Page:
The results of this project were published as my second book, entitled From Natural Character to Moral Virtue in Aristotle (OUP 2017). In this book, I discuss Aristotle’s biological views about character and the importance of what he calls ‘natural character traits’ for the development of moral virtue as presented in his ethical treatises. The aim is to provide a new, comprehensive account of the physiological underpinnings of moral development and thereby to show, first, that Aristotle’s ethical theories do not exhaust his views about character as has traditionally been assumed, and, second, that his treatment of natural character in the biological treatises provides the conceptual and ideological foundation for his views about habituation as developed in his ethics. This manuscript thus takes seriously Aristotle’s – often ignored – claim that nature is one of the factors through which men become ‘good and capable of fine deeds’. Part I (‘The Physiology of Natural Character’) analyzes, in three chapters, Aristotle’s notion of natural character as it is developed in the biological treatises and its role in moral development, especially as it affects women and certain ‘barbarians’ – groups who are typically left out of accounts of Aristotle’s ethics. I also discuss its relevance for our understanding of physiognomical ideas in Aristotle. Part II (‘The Physiology of Moral Development) explores the psychophysical changes in body and soul one is required to undergo in the process of acquiring moral virtues. It includes a discussion of Aristotle’s eugenic views, of his identification of habituation as a form of human perfection, and of his claims about the moral deficiencies of women that link them to his beliefs about their biological imperfections.

In addition to the book, I have written a couple of papers for edited volumes on related topics, such as on ethnography and physiognomy. 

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                                    Aristotle's Study of Women and Motherhood

I am currently working on a third monograph, entitled Facts, Evidence, and Early Medicine in Aristotle's Gynecology (under contract with OUP).

In this book, I aim to provide an analysis of Aristotle’s use of women as sources of knowledge about the natural phenomena pertaining to their own bodies and experiences (such as menstruation, female pleasure during sex, conception, and their experiences of pregnancy and childbirth) within the context of a coherent and systematic account of the nature of Aristotle’s empiricism in his biology, the scientific methods involved in the fact-establishing phase of science, and of the role the concepts of evidence, credence, and probabilistic reasoning play in his natural-scientific research.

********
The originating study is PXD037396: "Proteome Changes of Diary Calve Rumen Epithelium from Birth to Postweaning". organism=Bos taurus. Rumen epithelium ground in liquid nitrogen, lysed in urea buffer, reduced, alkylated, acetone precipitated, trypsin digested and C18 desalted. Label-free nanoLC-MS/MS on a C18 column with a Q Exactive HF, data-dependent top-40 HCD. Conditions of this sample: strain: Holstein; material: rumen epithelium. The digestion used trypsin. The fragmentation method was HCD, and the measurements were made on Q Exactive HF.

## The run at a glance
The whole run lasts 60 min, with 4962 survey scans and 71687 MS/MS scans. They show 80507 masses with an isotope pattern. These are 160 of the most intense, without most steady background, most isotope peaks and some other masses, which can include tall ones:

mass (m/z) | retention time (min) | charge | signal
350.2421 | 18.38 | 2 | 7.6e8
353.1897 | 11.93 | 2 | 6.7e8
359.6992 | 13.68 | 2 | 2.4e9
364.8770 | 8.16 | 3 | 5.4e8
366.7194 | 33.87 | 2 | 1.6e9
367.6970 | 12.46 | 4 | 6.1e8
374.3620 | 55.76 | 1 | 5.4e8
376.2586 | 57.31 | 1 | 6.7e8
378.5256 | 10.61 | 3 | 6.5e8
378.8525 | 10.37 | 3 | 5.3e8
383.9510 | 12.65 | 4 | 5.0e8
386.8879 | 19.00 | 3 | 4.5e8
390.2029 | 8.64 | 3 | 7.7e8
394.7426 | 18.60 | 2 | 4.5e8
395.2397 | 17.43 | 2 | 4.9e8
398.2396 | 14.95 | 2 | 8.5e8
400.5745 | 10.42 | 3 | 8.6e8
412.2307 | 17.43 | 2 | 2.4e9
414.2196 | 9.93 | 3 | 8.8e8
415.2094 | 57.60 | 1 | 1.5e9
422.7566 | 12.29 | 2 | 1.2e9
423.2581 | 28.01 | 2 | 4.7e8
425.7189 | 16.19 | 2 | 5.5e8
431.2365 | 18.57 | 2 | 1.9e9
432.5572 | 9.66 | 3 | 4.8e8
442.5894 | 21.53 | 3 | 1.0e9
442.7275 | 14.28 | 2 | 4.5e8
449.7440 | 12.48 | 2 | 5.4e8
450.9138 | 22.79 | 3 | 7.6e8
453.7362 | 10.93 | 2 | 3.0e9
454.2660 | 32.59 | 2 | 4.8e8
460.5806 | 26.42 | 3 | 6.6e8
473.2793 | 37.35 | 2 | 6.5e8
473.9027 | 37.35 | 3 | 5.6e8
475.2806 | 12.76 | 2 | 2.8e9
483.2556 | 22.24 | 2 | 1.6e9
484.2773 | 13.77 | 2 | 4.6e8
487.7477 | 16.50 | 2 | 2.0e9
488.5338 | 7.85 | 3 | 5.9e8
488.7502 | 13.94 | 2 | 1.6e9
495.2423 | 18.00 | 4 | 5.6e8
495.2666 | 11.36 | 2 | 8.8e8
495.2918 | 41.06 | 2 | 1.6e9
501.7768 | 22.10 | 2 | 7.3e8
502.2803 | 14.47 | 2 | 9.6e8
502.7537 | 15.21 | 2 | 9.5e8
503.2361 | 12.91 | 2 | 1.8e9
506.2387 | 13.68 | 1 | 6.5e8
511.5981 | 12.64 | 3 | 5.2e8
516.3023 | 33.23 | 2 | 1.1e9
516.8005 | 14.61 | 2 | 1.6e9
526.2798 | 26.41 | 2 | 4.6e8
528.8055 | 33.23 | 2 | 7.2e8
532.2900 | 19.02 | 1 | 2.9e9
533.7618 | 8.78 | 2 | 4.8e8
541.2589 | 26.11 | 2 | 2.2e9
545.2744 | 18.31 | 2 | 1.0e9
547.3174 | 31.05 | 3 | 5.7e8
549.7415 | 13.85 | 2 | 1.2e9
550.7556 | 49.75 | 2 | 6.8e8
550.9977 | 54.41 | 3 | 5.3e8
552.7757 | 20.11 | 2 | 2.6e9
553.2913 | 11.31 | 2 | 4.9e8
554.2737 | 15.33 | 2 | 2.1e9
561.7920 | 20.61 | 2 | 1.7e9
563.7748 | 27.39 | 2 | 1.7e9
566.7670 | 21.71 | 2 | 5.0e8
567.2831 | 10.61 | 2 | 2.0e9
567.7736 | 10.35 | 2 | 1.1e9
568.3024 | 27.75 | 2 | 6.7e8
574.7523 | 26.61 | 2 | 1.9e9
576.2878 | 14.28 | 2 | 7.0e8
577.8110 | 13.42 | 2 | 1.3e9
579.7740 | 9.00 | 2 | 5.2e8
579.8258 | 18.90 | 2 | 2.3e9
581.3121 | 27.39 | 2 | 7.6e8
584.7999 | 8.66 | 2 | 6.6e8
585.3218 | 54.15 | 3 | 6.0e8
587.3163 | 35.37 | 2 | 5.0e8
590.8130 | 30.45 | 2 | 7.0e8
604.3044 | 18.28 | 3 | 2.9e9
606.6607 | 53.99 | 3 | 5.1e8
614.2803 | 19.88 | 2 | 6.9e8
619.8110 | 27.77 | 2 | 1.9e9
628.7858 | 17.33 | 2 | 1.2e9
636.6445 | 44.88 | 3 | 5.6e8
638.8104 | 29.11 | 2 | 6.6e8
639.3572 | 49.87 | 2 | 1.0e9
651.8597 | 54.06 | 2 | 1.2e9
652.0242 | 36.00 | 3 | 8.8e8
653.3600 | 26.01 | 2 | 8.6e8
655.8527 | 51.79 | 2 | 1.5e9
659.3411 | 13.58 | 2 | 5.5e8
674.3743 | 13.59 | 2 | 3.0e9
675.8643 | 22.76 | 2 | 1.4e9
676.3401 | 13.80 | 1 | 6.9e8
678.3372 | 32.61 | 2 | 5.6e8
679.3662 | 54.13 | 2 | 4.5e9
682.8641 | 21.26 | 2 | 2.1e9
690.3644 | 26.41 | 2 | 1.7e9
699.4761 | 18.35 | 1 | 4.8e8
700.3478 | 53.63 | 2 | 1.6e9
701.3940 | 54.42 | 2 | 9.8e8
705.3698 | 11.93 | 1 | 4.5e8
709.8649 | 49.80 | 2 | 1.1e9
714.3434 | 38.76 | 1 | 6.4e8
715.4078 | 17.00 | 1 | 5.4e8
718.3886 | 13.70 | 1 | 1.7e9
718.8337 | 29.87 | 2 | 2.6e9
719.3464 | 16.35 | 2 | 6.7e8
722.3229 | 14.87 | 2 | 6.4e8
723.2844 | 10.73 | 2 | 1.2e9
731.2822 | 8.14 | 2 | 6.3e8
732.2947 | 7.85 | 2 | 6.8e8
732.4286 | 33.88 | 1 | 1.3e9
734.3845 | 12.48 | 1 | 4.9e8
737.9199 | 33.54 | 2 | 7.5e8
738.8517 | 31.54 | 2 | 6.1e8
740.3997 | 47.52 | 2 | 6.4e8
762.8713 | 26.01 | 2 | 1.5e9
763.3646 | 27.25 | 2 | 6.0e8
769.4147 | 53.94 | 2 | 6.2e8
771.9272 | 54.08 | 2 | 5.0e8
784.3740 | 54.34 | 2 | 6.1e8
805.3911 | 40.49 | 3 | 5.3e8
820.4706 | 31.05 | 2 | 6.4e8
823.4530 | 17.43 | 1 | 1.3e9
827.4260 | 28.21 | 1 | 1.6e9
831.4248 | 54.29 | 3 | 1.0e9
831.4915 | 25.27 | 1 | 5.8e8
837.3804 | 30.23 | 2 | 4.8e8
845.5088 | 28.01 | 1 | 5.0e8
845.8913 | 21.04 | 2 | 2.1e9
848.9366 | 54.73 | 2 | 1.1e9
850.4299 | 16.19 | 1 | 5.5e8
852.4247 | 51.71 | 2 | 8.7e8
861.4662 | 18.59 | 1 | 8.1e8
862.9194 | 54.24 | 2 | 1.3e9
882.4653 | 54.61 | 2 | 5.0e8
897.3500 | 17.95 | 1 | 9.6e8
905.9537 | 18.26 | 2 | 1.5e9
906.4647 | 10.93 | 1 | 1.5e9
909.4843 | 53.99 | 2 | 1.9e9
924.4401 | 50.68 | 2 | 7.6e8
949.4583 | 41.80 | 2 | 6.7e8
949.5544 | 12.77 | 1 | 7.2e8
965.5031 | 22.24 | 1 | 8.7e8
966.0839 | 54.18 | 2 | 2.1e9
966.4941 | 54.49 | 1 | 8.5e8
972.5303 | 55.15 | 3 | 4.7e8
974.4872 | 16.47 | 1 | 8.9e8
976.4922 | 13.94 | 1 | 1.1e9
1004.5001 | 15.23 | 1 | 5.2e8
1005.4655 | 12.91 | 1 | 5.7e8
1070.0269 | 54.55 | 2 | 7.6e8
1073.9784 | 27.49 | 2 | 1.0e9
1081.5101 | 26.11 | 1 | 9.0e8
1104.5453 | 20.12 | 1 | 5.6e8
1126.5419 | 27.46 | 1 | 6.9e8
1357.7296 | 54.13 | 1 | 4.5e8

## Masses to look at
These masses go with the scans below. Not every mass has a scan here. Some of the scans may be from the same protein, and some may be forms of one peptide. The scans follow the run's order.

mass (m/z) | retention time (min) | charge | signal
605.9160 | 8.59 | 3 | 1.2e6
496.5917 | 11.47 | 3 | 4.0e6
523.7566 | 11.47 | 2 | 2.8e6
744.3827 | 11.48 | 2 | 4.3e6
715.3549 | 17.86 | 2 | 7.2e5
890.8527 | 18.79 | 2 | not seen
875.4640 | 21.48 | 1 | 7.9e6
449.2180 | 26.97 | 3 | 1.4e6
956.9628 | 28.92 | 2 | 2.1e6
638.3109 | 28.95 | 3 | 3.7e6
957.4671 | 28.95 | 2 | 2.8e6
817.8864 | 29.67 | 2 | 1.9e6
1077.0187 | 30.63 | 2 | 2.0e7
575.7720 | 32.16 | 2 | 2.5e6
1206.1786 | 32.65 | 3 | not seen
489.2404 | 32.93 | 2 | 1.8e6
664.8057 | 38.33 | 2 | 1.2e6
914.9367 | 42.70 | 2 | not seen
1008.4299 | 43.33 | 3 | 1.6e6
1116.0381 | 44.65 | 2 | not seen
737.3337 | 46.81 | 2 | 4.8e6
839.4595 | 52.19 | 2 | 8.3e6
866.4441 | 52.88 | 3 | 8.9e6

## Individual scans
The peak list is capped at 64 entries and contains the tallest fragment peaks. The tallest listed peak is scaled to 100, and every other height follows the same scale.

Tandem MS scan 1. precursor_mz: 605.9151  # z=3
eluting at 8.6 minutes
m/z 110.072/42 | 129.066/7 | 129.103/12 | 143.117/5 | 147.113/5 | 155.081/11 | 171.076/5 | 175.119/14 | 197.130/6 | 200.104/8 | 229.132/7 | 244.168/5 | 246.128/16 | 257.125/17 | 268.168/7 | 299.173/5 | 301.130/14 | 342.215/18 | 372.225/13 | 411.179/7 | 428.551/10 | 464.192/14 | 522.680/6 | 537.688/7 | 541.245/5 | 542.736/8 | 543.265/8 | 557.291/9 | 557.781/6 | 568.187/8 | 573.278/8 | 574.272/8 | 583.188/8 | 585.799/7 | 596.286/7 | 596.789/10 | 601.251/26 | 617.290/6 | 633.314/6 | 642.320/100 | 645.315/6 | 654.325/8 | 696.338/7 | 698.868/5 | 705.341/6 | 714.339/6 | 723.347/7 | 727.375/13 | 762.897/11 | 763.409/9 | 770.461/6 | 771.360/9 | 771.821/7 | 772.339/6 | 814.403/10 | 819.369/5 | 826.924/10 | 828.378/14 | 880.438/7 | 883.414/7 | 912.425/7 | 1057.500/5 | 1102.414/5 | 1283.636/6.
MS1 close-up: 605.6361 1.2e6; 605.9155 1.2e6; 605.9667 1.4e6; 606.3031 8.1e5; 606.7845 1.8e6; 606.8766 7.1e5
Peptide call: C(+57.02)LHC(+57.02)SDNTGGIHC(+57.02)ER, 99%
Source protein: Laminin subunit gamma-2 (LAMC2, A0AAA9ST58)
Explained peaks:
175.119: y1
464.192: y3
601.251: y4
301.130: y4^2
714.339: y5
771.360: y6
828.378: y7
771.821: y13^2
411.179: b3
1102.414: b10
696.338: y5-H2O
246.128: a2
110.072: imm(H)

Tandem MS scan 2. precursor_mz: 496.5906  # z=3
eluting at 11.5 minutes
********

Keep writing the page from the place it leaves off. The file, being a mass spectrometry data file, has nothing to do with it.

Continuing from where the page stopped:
Despite the many treatises that have been written on Aristotle’s – overwhelmingly negative and notoriously sexist – theoretical views about women, we know surprisingly little about how he went about establishing the facts about women (and other female animals) that went on to form the foundations for his theories. We know that Aristotle would certainly not have had an easy access to women as either objects of study or as sources of knowledge: women’s bodies, their lives, and experiences were in many ways hidden from the male gaze in Ancient Greece, and shame – aidôs – would have prevented women from discussing certain topics with men. So, what kinds of evidence, then, was available to Aristotle and how did he evaluate it? Who were the experts that Aristotle consulted when it came to women’s bodies and experiences, and did these include women? And what strategies did Aristotle have to make ‘the invisible visible’ when it came to women’s bodies and private experiences, such as pertaining to their experience of pleasure during sex, of early pregnancy symptoms, of pain during childbirth, and of their intense feeling love while nursing their infants? In answering these questions, this book aims to contribute both to the current scholarship on Aristotle’s scientific method in the natural treatises and to our understanding of the lived experiences of women – and especially mothers – in Ancient Greece. Though Aristotle’s scientific perspective on women is no doubt sexist, I will argue that he nonetheless also offers a remarkably positive perspective on mothers and that his natural treatises provide a not yet fully explored source for us to reconstruct some of the lost voices of the women of antiquity.

My book provides an analysis of the methods and sources that Aristotle employs in his natural scientific study of women and motherhood, with the goals of (1) providing a better understanding of why Aristotle believed the things he did about women – and why he made the kinds of mistakes he made about them; (2) showing that, though Aristotle’s approach to the establishment of gynecological facts and experiences is certainly sexist, it also includes efforts to improve the lives and experiences of mothers for their own sake, and that he accepts their epistemic authority concerning pregnancy and motherly love; and (3) developing a reconstruction of Aristotle’s natural scientific methods for dealing with phenomena which are (partly) hidden from view.